Can a company be too friendly?
After e-mailing Freshbooks support for the 3rd time in two weeks, I find myself wondering: can a company be too friendly? Companies like Freshbooks and Zappos have built their business in large part around inspired, personal service. This is a key part of their strategy and is working by all accounts for them. Zappos is a $1B company and Freshbooks just hit the cover of Entrepreneur Magazine.
From a financial perspective – is there an optimal balance between personal service (which requires bodies and costs money) vs. do it yourself online service? If Freshbooks wasn’t so darned friendly, I’d probably look online for the answers I need. Or if they were on Get Satisfaction, I’d ask the community if I couldn’t find what I needed on their site directly. But since they are so bloody friendly (and quick), I don’t think twice about e-mailing them.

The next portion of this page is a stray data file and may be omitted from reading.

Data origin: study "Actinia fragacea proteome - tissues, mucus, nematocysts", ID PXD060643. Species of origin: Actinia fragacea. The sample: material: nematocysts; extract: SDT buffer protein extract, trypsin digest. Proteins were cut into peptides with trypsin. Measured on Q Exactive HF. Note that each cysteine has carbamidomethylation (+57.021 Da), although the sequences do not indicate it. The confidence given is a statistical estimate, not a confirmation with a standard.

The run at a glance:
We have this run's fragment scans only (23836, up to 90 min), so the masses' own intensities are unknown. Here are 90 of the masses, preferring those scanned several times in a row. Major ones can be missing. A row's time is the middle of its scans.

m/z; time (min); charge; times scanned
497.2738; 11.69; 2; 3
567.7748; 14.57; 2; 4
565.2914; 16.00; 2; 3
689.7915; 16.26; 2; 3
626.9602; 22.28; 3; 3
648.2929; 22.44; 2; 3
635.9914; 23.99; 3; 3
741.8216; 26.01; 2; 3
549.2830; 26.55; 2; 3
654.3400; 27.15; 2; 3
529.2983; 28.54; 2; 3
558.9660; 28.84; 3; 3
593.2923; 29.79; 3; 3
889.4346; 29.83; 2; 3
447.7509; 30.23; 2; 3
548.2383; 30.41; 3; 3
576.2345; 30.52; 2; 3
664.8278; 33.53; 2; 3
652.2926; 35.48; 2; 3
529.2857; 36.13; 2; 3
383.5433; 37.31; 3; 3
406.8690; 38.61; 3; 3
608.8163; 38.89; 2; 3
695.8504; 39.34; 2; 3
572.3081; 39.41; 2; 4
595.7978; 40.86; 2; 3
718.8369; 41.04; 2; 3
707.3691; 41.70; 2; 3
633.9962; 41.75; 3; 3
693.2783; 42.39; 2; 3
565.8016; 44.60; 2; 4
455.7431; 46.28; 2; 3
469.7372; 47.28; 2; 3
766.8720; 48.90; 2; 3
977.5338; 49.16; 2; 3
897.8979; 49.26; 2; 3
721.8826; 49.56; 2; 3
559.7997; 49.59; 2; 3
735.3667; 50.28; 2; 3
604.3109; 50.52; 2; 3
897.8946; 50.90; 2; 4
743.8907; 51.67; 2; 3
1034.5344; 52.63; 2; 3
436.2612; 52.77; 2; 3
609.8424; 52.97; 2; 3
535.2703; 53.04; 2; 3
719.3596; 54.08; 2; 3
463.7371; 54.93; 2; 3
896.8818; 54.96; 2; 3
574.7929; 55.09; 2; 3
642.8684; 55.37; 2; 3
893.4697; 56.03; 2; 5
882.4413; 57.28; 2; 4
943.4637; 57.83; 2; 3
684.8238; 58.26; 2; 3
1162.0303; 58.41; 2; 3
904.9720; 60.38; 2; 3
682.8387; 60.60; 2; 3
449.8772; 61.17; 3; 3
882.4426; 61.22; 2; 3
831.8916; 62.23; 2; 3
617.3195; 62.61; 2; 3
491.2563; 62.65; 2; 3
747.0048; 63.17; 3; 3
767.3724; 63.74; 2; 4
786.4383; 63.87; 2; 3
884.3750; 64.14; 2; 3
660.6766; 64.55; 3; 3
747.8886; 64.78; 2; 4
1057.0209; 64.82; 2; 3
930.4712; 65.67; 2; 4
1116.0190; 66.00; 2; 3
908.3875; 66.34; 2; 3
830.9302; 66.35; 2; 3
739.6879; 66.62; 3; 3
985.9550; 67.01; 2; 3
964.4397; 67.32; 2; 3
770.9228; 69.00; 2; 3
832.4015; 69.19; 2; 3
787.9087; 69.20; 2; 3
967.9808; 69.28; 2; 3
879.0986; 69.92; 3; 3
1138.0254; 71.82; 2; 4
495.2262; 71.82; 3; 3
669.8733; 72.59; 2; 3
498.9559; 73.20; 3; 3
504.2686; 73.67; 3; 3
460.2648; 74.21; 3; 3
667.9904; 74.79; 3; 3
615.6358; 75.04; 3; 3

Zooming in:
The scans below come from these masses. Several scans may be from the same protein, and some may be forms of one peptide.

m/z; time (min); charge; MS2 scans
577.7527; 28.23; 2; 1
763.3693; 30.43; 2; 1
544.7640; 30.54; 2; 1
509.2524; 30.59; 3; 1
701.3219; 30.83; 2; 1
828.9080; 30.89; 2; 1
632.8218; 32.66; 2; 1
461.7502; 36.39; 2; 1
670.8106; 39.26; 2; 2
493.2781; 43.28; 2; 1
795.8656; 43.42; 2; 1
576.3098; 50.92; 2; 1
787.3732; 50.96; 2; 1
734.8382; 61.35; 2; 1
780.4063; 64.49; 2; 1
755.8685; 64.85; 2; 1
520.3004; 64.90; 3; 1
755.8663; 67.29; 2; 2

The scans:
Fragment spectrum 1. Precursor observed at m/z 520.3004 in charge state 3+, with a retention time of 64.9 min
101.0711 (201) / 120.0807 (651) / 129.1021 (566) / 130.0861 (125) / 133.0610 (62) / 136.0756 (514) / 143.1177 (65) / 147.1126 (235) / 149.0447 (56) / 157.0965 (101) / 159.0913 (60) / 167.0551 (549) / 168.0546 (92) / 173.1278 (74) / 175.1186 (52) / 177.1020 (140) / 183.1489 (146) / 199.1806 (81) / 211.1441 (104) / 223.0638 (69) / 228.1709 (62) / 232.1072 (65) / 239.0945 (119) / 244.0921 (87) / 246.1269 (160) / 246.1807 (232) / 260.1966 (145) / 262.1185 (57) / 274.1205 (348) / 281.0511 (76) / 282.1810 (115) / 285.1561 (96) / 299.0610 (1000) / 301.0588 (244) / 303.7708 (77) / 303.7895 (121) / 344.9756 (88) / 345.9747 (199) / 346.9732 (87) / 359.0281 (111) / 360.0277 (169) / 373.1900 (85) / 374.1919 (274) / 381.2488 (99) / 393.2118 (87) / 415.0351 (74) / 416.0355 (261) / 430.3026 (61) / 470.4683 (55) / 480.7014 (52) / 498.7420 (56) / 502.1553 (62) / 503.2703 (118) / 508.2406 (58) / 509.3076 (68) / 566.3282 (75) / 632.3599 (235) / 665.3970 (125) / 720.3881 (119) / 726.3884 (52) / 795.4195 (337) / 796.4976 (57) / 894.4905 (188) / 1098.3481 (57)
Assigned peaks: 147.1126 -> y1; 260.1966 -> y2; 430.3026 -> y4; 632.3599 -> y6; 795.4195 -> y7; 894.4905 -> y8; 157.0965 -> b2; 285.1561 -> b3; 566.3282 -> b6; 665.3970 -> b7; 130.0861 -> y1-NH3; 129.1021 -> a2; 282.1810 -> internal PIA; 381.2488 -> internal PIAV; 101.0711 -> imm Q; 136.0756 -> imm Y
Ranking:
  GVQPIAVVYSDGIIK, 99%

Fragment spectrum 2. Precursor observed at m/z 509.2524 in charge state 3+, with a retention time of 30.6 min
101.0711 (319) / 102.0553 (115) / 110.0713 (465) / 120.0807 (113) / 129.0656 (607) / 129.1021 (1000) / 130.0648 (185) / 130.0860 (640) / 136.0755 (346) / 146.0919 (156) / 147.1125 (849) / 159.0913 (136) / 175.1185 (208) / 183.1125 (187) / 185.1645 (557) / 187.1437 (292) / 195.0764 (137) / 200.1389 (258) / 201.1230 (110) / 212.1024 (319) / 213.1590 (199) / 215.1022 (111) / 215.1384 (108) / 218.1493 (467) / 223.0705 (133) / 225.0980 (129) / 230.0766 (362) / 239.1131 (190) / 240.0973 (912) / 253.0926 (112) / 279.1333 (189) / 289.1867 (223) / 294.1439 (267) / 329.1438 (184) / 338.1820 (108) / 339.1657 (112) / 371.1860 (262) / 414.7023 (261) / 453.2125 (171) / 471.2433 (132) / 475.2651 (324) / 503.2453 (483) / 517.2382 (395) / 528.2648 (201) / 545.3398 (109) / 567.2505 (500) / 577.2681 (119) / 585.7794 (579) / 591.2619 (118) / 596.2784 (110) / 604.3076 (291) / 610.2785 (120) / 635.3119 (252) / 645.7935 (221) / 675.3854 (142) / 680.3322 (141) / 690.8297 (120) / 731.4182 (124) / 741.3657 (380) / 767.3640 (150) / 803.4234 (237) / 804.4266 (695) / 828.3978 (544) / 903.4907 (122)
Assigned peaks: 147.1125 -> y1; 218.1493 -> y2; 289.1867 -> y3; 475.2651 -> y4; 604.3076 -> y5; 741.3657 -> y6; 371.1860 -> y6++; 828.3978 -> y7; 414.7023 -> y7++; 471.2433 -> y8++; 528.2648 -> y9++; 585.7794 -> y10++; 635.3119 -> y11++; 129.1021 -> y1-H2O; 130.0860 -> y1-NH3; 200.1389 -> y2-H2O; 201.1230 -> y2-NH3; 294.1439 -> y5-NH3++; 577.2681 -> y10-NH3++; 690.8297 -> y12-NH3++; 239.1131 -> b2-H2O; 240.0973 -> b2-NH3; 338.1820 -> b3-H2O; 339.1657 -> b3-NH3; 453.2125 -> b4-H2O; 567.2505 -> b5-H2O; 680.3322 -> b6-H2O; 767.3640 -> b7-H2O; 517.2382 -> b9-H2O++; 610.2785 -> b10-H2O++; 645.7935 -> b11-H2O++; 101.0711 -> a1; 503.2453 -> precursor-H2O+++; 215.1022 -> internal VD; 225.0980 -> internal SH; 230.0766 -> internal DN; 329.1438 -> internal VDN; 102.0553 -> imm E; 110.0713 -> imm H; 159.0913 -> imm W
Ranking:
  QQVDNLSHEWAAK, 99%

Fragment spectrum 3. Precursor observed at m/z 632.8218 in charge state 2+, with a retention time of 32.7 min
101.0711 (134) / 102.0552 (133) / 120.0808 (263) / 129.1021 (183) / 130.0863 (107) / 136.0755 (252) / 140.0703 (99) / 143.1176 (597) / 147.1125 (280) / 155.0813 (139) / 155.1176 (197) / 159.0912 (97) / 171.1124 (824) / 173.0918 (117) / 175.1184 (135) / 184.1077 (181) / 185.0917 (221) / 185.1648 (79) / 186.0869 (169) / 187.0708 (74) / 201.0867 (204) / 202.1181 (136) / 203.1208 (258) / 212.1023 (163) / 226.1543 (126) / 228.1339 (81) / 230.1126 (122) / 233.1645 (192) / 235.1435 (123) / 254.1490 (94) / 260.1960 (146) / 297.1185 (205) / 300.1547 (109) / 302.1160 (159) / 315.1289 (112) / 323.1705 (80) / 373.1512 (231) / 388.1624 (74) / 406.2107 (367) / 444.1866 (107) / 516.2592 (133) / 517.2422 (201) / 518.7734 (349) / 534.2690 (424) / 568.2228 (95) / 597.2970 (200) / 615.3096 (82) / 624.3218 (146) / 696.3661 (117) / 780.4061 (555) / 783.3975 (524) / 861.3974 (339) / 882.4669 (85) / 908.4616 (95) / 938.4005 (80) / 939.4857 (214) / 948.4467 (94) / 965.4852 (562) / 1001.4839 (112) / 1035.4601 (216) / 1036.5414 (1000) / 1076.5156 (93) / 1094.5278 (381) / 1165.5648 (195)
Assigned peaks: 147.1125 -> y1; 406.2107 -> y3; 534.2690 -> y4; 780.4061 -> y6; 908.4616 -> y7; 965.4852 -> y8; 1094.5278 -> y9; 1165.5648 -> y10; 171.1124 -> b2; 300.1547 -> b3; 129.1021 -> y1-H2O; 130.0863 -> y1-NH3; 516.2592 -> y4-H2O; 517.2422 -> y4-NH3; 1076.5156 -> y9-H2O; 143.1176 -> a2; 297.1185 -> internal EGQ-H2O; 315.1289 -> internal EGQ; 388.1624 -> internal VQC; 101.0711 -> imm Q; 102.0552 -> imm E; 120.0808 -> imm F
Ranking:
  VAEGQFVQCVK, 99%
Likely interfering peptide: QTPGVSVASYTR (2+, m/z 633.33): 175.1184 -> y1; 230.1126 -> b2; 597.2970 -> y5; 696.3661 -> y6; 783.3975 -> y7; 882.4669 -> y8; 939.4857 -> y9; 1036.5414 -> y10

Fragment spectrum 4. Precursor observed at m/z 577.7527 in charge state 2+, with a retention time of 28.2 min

The Startup 101 playbook (especially for web companies that touch *many* users) says: get close to your users. Build a relationship. Engage them. So, personal touch certainly achieves that. Web businesses live and die by their per user economics. Do I earn more per user that it cost me to acquire him? It can certainly be argued that personal touch is a key element in retaining users. They stay with you longer, pay you more and refer more people if you give them lots of love. Also, that direct interaction should feed into your product planning, messaging / positioning, culture – essentially every aspect of your business. So, its definitely the way to go.
My only question is: is there an optimum mix of high cost / high touch vs. low cost / low touch that still allows a business to keep users happy and paying while lowering the bodies needed to serve them?